As you’ve probably heard by now, in late March a Planned Parenthood affiliate in Pennsylvania sent out a revolting tweet: “We need a Disney princess who’s had an abortion.” (Not just an abortion; apparently, America is also ready for a Disney princess who is pro-choice, an undocumented immigrant, a union worker and transgender.)
Undoubtedly realizing they’d crossed the line, the abortion provider deleted the tweet soon after – but not before igniting a firestorm of protest. Planned Parenthood Keystone head Melissa Reed confirmed her group sent (then deleted) the tweet, stating their attempt to “challenge stigma and champion stories that too often don’t get told.” (Then why did you remove the tweet?)
In that same statement, Reed defended her branch’s efforts to mix politics and meme culture. “Planned Parenthood believes that pop culture … has a critical role to play in educating the public and sparking meaningful conversations around sexual and reproductive health issues and policies, including abortion,” she said. “We also know that emotionally authentic portrayals of these experiences are still extremely rare – and that’s part of a much bigger lack of honest depictions of certain people’s lives and communities.”
Whoa. Educating people about “sexual and reproductive health issues” – that’s asking a lot of Disney. (That said, it wouldn’t surprise me if Disney took the idea seriously. Sadly, this venerable organization has long since abandoned the wholesome family-friendly content on which it was built.)
Reed also said, “Emotionally authentic portrayals of these experiences are still extremely rare.” Putting aside the appropriateness of pushing abortion on little girls, what does she consider “emotionally authentic” portrayals? Women weeping in anguish for the life they’ve extinguished? Women fighting breast cancer later in life resulting from their choice to abort?
And let’s see – if a Disney princess had an abortion, was she married or just sleeping around? Was she too stupid to know about birth control? Was she so weak she was incapable of keeping her knees together?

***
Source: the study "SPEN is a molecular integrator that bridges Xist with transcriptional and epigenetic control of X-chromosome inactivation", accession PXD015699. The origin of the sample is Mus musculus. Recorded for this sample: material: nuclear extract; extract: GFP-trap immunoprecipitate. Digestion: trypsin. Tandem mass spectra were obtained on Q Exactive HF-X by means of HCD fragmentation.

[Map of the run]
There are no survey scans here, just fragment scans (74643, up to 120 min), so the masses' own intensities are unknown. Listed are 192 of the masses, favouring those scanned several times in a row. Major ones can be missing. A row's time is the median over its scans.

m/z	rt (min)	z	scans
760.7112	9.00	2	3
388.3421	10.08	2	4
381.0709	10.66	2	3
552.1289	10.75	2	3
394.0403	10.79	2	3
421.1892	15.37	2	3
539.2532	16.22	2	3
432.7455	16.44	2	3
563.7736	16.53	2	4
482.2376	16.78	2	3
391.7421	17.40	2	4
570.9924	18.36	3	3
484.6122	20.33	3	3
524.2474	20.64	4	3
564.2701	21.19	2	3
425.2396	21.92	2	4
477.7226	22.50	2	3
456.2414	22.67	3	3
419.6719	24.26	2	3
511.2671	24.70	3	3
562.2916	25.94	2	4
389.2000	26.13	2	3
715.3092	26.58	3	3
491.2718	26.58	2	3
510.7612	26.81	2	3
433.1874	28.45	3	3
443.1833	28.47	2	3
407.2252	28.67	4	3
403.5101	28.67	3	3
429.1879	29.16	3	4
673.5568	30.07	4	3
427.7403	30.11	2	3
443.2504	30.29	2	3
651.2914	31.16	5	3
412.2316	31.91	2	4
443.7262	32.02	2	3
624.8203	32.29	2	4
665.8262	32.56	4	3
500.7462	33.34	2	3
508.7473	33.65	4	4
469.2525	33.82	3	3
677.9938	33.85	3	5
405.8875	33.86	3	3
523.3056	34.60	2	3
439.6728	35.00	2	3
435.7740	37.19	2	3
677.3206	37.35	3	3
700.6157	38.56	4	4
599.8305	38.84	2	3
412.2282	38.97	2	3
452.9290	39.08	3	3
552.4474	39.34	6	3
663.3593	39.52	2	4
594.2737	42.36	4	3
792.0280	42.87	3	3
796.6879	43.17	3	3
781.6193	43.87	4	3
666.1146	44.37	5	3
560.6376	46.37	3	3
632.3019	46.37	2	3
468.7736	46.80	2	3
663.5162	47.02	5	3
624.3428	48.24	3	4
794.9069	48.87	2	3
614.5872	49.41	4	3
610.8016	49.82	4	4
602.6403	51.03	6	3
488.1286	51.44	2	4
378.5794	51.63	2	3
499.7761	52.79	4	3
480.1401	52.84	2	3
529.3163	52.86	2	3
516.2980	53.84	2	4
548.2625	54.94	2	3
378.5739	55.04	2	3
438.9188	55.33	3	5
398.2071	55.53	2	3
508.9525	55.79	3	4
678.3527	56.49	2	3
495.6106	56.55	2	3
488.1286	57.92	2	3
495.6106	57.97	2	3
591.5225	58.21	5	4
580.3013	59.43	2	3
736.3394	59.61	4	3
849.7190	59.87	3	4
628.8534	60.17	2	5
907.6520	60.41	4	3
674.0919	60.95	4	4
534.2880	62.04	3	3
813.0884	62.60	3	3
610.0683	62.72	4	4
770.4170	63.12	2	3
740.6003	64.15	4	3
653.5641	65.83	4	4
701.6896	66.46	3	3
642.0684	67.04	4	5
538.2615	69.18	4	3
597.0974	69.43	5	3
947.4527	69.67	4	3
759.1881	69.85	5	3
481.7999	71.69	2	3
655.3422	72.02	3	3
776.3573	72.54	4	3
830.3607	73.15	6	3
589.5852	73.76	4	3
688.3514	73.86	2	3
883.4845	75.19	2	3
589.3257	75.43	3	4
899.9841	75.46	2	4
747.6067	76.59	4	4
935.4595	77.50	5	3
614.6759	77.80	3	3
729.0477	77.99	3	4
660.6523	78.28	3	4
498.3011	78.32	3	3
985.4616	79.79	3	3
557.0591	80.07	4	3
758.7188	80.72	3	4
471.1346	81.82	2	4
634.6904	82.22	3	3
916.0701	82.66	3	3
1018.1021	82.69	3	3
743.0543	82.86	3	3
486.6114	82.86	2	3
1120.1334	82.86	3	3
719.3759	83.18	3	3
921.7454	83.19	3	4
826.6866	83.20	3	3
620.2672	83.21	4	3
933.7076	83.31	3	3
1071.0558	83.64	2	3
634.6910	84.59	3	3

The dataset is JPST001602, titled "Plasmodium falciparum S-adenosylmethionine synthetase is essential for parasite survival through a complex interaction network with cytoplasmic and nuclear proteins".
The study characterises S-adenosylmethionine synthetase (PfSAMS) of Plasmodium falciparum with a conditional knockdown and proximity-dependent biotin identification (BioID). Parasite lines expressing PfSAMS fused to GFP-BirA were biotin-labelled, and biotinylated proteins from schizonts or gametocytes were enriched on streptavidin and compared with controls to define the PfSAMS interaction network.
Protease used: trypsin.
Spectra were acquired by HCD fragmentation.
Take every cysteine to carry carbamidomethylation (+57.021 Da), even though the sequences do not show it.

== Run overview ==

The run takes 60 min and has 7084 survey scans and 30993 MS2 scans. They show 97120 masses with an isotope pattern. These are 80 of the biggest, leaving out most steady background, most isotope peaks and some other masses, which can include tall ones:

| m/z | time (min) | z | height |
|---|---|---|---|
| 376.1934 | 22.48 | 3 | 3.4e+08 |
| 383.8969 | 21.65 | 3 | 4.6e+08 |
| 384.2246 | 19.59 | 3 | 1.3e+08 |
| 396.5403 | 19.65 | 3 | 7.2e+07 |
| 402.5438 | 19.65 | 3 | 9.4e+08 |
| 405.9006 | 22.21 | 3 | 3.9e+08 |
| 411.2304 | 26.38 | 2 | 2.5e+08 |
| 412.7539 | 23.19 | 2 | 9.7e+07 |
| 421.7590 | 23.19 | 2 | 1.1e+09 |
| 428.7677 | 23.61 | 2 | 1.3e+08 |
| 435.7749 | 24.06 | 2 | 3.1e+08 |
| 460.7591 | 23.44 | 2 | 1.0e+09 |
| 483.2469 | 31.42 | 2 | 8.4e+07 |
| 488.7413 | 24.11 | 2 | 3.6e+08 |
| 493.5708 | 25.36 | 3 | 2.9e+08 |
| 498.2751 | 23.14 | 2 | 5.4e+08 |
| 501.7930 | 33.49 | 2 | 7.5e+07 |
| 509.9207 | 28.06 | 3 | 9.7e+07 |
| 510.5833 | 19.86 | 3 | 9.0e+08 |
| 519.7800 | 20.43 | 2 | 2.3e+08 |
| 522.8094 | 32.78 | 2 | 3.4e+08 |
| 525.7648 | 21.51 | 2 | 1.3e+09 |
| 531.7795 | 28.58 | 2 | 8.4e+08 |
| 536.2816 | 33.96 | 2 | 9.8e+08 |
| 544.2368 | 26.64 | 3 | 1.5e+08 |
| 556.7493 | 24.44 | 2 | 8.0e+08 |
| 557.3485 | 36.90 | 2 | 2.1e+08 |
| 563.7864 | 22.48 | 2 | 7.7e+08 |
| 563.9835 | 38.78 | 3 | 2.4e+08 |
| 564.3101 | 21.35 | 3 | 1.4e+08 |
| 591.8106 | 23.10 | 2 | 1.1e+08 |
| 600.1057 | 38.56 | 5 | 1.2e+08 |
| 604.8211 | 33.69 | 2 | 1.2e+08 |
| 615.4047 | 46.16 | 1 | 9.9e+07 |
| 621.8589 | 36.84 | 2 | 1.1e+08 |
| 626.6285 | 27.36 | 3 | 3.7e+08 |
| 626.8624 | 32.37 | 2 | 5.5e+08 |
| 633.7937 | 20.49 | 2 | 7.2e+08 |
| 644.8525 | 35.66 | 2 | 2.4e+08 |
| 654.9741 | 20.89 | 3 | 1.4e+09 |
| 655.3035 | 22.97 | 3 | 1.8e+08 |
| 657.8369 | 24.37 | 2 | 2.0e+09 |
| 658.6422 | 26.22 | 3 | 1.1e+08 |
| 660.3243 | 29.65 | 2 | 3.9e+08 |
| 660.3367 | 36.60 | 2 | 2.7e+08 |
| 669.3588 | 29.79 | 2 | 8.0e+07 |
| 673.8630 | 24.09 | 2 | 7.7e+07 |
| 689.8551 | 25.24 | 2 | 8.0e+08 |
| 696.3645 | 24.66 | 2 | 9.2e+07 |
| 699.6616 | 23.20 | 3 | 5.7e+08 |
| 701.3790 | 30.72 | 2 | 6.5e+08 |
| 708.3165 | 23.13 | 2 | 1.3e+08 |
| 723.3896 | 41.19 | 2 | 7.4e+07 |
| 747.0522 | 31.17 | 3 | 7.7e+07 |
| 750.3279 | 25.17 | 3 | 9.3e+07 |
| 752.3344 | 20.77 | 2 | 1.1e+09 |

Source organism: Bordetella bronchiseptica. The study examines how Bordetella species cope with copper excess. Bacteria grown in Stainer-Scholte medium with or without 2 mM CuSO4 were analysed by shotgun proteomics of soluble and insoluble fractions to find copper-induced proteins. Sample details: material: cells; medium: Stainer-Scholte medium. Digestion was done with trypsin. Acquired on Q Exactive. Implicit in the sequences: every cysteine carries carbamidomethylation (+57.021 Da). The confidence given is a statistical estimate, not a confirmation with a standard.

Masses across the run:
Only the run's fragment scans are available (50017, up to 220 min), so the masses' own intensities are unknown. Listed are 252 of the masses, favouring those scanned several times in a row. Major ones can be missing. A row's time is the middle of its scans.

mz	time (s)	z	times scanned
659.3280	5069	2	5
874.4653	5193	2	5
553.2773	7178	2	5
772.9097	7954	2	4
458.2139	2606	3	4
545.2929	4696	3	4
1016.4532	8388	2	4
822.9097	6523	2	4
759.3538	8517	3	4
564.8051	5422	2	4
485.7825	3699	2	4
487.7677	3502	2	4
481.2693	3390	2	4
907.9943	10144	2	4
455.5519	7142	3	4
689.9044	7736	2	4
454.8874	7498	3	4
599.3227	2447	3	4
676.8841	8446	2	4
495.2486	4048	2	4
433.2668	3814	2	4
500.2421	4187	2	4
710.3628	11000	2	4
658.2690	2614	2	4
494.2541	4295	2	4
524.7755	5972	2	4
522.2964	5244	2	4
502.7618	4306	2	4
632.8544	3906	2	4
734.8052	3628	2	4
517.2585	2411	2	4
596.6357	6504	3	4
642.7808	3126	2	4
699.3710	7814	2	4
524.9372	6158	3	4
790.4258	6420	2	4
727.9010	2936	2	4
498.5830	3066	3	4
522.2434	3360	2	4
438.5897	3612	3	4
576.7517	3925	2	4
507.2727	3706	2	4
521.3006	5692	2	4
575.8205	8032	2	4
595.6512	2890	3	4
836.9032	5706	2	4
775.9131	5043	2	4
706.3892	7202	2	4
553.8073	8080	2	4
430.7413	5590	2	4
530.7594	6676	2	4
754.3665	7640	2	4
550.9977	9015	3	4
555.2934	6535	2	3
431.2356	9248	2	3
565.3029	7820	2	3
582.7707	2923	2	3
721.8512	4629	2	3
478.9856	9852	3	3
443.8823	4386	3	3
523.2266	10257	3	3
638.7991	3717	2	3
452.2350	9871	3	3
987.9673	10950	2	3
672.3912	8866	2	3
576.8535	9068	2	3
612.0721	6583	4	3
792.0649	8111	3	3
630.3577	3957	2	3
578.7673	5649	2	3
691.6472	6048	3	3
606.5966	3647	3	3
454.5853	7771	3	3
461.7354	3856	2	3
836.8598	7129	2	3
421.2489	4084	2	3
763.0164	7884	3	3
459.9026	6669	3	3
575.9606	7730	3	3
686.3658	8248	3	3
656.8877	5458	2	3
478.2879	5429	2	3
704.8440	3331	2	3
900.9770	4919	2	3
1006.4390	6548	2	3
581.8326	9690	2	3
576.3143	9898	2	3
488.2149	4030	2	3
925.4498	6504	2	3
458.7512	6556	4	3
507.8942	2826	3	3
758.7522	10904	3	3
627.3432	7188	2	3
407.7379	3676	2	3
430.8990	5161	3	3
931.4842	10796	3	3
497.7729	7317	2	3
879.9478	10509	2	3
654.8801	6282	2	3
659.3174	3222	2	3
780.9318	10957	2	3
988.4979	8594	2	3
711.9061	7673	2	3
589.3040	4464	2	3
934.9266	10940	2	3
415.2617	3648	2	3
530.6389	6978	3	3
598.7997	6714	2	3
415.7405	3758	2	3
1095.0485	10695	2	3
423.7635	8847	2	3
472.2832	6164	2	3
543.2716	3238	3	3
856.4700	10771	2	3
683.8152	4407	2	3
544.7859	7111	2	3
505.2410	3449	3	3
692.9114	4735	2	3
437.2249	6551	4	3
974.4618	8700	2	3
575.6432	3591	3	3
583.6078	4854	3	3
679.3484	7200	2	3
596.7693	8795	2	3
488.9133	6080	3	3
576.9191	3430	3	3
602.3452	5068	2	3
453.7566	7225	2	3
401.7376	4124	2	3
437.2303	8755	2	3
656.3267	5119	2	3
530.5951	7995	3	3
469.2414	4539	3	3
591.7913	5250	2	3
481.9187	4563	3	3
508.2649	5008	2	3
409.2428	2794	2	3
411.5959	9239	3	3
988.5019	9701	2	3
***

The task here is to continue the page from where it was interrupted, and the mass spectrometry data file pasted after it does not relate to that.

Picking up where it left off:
For generations, Disney provided role models for little girls with its princesses who overcame adversity with good cheer, hard work, sweet dispositions and strong personalities. They’re not known for coming to the silver screen steeped in regret about their personal lives. There are no thoughts of, “Gee, I wish I hadn’t slept with Prince Charming on the first date. But at least Planned Parenthood was available to come to my rescue and kill my baby so I can continue to wear pretty dresses without losing my figure.”
How long has it been since Reed and her cohorts have come up for air in the real world? How long has it been since they’ve poked their heads out of their cauldron of sex and murder to understand most Americans – particularly little girls in the 3 to 10 year age demographic – aren’t interested in sexual promiscuity?
Now let’s look at what a princess used to be, shall we? In a monarchy, a princess was the daughter of a king. Her genetics helped ensure the continuation of the monarchy, whether or not she was in direct line to the throne. Princesses were often negotiation tools whose marriages were used to cement alliances. Believe me, princesses didn’t sleep around (at least, not openly). In the medieval world in which monarchs ruled supreme, the purity of a princess’s sexual life was of utmost importance, far more so than for princes.